Another privacy nightmare. An airline wants its cabin crew to know your birthday and favourite drinks order, to better personalise its service to you.
My first instinct is to recoil in horror. It sounds like every dystopian sci-fi epic.
But why do I feel this way? Partly it is the lack of genuine personality behind the interaction. It is the Uncanny Valley of sincerity. When Facebook wishes you happy birthday, it is a purely mechanical response – not an outpouring of genuine feeling.
There’s also the issue of why they do this. At a base level, it is money. They want you to feel a positive association with their “brand” so that you will spend money with them.
They are hijacking your emotions. Nothing new here – the half-naked woman on a billboard trying to get you to buy car insurance, the catchy pop-song designed to make you pick one brand of cola over another, the ruggedly handsome man telling you how white your shirts can be…
But in the airline example, there is a sinister asymmetry. They know everything about you – and you know nothing about them.
Let’s correct that.
Imagine as you get on the plane you smile at the pilot, glance at your phone, and say “Hope this landing is smoother than your last few, Sandra! Still, you should be fine as you only had two gin-and-tonics last night.”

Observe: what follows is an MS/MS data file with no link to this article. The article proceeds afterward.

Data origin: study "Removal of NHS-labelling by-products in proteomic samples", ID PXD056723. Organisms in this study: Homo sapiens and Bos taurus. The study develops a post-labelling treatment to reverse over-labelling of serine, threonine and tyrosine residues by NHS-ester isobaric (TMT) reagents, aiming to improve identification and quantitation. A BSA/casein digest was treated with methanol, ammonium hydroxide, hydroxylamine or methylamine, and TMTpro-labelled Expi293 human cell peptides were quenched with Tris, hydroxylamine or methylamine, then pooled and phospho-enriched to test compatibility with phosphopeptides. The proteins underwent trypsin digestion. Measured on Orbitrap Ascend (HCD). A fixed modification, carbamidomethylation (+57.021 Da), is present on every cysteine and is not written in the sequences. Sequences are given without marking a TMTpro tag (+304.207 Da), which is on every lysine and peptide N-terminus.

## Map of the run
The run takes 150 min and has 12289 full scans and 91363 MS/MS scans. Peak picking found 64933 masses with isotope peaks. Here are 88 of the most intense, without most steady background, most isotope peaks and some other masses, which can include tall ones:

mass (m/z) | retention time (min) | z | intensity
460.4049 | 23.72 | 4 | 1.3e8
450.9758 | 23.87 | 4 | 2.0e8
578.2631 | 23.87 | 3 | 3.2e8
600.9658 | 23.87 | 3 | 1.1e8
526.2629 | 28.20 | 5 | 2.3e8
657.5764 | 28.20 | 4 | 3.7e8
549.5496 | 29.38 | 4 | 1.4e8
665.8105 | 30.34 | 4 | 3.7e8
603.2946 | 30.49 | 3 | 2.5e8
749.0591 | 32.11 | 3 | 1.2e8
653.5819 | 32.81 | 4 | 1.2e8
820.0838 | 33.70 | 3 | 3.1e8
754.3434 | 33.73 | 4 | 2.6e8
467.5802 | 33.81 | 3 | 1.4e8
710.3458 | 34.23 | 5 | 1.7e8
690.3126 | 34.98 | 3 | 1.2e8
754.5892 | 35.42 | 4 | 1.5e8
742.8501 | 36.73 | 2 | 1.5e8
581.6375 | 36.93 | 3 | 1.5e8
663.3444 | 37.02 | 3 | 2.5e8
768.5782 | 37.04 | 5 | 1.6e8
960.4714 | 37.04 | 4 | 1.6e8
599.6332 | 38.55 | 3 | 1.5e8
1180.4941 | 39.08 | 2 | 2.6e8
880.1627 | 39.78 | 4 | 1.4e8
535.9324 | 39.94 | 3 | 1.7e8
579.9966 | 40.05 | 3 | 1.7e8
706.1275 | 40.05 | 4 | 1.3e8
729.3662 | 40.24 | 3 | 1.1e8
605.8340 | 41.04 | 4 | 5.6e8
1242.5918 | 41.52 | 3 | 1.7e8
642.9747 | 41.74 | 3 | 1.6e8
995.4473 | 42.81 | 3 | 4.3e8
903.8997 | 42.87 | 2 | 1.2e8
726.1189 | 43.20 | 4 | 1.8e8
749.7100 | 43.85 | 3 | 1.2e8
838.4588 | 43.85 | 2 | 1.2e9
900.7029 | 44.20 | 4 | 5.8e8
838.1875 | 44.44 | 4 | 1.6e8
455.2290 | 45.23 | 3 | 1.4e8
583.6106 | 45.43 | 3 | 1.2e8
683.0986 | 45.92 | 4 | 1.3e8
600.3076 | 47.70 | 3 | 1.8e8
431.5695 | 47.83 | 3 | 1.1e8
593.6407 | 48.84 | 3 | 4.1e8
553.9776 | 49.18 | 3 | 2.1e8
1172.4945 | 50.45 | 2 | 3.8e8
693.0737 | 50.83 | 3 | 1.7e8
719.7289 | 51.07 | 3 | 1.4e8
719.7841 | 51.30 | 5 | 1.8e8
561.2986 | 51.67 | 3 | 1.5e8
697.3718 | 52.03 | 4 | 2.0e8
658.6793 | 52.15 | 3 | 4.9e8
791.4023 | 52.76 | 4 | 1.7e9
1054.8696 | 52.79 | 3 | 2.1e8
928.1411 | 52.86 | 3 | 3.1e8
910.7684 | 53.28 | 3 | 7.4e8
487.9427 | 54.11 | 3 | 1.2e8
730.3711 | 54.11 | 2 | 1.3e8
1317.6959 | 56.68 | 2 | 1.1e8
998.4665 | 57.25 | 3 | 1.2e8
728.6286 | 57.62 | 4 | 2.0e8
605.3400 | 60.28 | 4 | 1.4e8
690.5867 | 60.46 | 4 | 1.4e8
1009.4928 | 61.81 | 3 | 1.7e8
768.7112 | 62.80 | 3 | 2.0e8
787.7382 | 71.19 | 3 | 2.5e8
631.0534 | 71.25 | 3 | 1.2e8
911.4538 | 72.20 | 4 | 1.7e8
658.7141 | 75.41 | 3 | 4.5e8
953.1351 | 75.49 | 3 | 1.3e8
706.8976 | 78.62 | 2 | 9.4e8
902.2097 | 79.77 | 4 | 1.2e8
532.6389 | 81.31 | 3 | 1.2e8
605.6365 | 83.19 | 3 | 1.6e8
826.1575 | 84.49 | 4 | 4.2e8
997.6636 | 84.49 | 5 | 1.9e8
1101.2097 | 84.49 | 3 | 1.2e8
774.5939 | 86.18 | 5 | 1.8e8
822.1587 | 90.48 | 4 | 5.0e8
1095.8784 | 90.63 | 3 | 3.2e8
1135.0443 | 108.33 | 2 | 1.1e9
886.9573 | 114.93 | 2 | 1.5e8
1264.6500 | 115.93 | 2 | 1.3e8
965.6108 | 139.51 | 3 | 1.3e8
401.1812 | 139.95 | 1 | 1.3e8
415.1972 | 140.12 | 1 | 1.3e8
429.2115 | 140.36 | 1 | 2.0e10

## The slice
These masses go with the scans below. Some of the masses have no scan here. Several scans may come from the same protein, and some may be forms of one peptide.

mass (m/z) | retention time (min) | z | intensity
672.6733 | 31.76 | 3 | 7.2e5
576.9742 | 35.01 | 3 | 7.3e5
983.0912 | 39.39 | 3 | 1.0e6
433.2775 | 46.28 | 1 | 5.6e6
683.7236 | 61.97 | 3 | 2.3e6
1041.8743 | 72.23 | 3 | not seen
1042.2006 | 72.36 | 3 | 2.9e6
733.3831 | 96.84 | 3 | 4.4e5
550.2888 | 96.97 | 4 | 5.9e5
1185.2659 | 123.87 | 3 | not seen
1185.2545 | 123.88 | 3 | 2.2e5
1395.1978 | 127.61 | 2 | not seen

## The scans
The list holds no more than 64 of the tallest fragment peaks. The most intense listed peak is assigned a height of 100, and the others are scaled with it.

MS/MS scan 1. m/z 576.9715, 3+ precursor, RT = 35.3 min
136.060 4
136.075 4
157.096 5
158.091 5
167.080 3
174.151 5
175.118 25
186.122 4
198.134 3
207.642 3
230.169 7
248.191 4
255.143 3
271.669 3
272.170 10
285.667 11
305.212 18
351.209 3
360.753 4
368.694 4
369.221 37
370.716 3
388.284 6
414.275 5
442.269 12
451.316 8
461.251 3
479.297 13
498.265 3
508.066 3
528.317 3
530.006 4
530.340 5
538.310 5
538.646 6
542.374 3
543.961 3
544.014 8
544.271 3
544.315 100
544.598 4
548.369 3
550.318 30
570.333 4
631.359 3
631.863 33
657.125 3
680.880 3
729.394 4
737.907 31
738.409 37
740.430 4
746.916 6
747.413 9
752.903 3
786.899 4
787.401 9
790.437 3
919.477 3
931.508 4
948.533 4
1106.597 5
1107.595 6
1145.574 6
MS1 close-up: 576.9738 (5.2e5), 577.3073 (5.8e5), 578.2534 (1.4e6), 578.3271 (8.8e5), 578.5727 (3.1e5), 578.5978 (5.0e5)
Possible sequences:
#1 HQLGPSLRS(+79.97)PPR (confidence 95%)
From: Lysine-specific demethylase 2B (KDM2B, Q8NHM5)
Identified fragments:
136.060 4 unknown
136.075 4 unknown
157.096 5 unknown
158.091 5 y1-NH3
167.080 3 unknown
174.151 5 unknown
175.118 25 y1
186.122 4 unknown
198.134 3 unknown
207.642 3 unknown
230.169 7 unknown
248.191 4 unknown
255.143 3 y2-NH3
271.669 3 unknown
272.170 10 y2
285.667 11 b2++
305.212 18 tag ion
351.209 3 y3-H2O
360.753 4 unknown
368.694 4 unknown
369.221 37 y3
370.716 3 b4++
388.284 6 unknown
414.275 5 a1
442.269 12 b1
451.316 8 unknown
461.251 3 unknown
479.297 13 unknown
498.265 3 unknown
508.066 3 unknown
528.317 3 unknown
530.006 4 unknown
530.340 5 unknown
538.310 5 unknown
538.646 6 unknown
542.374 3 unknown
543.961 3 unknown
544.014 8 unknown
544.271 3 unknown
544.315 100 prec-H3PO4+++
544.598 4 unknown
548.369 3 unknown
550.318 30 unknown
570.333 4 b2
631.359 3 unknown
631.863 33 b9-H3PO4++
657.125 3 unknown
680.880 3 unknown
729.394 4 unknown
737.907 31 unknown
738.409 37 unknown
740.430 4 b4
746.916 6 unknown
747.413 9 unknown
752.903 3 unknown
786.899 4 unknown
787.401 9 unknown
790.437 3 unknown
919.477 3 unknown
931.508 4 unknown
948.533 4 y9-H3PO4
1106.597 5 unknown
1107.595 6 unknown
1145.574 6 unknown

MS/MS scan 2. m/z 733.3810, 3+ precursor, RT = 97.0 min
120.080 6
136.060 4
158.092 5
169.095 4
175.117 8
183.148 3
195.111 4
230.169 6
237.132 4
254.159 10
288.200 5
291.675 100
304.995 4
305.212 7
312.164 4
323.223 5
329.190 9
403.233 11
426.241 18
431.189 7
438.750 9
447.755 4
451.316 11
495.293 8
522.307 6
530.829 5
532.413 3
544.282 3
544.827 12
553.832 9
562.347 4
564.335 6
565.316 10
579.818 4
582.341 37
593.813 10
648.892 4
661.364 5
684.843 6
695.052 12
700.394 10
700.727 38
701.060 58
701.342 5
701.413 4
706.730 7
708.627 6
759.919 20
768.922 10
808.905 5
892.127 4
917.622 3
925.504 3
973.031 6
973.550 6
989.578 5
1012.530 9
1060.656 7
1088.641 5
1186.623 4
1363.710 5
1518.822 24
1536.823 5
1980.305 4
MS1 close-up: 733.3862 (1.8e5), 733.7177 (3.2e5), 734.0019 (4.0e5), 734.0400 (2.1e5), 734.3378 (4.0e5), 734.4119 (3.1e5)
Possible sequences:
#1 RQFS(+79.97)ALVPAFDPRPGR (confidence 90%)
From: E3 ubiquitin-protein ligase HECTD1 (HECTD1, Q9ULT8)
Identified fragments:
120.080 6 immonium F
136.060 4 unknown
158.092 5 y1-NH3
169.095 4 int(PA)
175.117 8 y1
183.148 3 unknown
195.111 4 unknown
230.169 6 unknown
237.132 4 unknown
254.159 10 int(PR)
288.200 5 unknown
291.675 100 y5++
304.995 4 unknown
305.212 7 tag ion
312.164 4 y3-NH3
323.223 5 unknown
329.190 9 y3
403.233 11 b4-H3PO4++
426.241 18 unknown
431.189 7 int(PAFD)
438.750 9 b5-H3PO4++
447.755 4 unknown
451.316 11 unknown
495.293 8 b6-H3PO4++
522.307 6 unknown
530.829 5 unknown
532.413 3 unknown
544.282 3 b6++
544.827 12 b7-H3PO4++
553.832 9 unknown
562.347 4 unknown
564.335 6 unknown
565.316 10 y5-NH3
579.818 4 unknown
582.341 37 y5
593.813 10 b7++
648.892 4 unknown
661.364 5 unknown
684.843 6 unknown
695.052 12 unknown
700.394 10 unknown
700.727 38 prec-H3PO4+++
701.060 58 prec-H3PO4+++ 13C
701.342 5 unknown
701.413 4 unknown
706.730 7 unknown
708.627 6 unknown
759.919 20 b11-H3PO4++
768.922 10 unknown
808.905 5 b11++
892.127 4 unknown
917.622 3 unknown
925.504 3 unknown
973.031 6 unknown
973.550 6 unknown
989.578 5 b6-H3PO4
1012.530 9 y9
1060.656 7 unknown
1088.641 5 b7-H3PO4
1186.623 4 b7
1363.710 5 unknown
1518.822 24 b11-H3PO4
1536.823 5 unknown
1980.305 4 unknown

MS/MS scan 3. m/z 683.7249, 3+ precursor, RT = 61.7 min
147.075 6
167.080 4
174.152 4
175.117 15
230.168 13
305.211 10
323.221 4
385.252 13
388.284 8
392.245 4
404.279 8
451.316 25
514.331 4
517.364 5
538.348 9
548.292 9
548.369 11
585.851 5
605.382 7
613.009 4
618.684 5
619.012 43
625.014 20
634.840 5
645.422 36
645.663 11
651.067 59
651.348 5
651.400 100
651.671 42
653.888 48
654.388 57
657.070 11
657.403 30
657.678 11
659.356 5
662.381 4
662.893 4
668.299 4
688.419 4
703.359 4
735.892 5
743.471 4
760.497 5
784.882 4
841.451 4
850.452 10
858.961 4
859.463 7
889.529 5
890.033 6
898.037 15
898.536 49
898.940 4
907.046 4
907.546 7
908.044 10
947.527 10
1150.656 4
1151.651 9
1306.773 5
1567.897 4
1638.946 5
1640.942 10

As the cabin crew serves you a drink “Dave! Can I get more peanuts? I know you’re on your final warning from HR – and I’d hate for someone to put in another complaint.”
Would paranoid flyers only only get on flights if they knew that the pilot was under 55 years old? Would they refuse to fly if the pilot had recently gone through a divorce and lost custody of their kids?
Would people use social engineering to get an upgrade (“happy birthday flight crew! I baked you your favourite pecan pie!”)
All of these feel distasteful to me – but it is the logical conclusion. If you want to artificially personalise our markets, we should be able to turn the tables on you.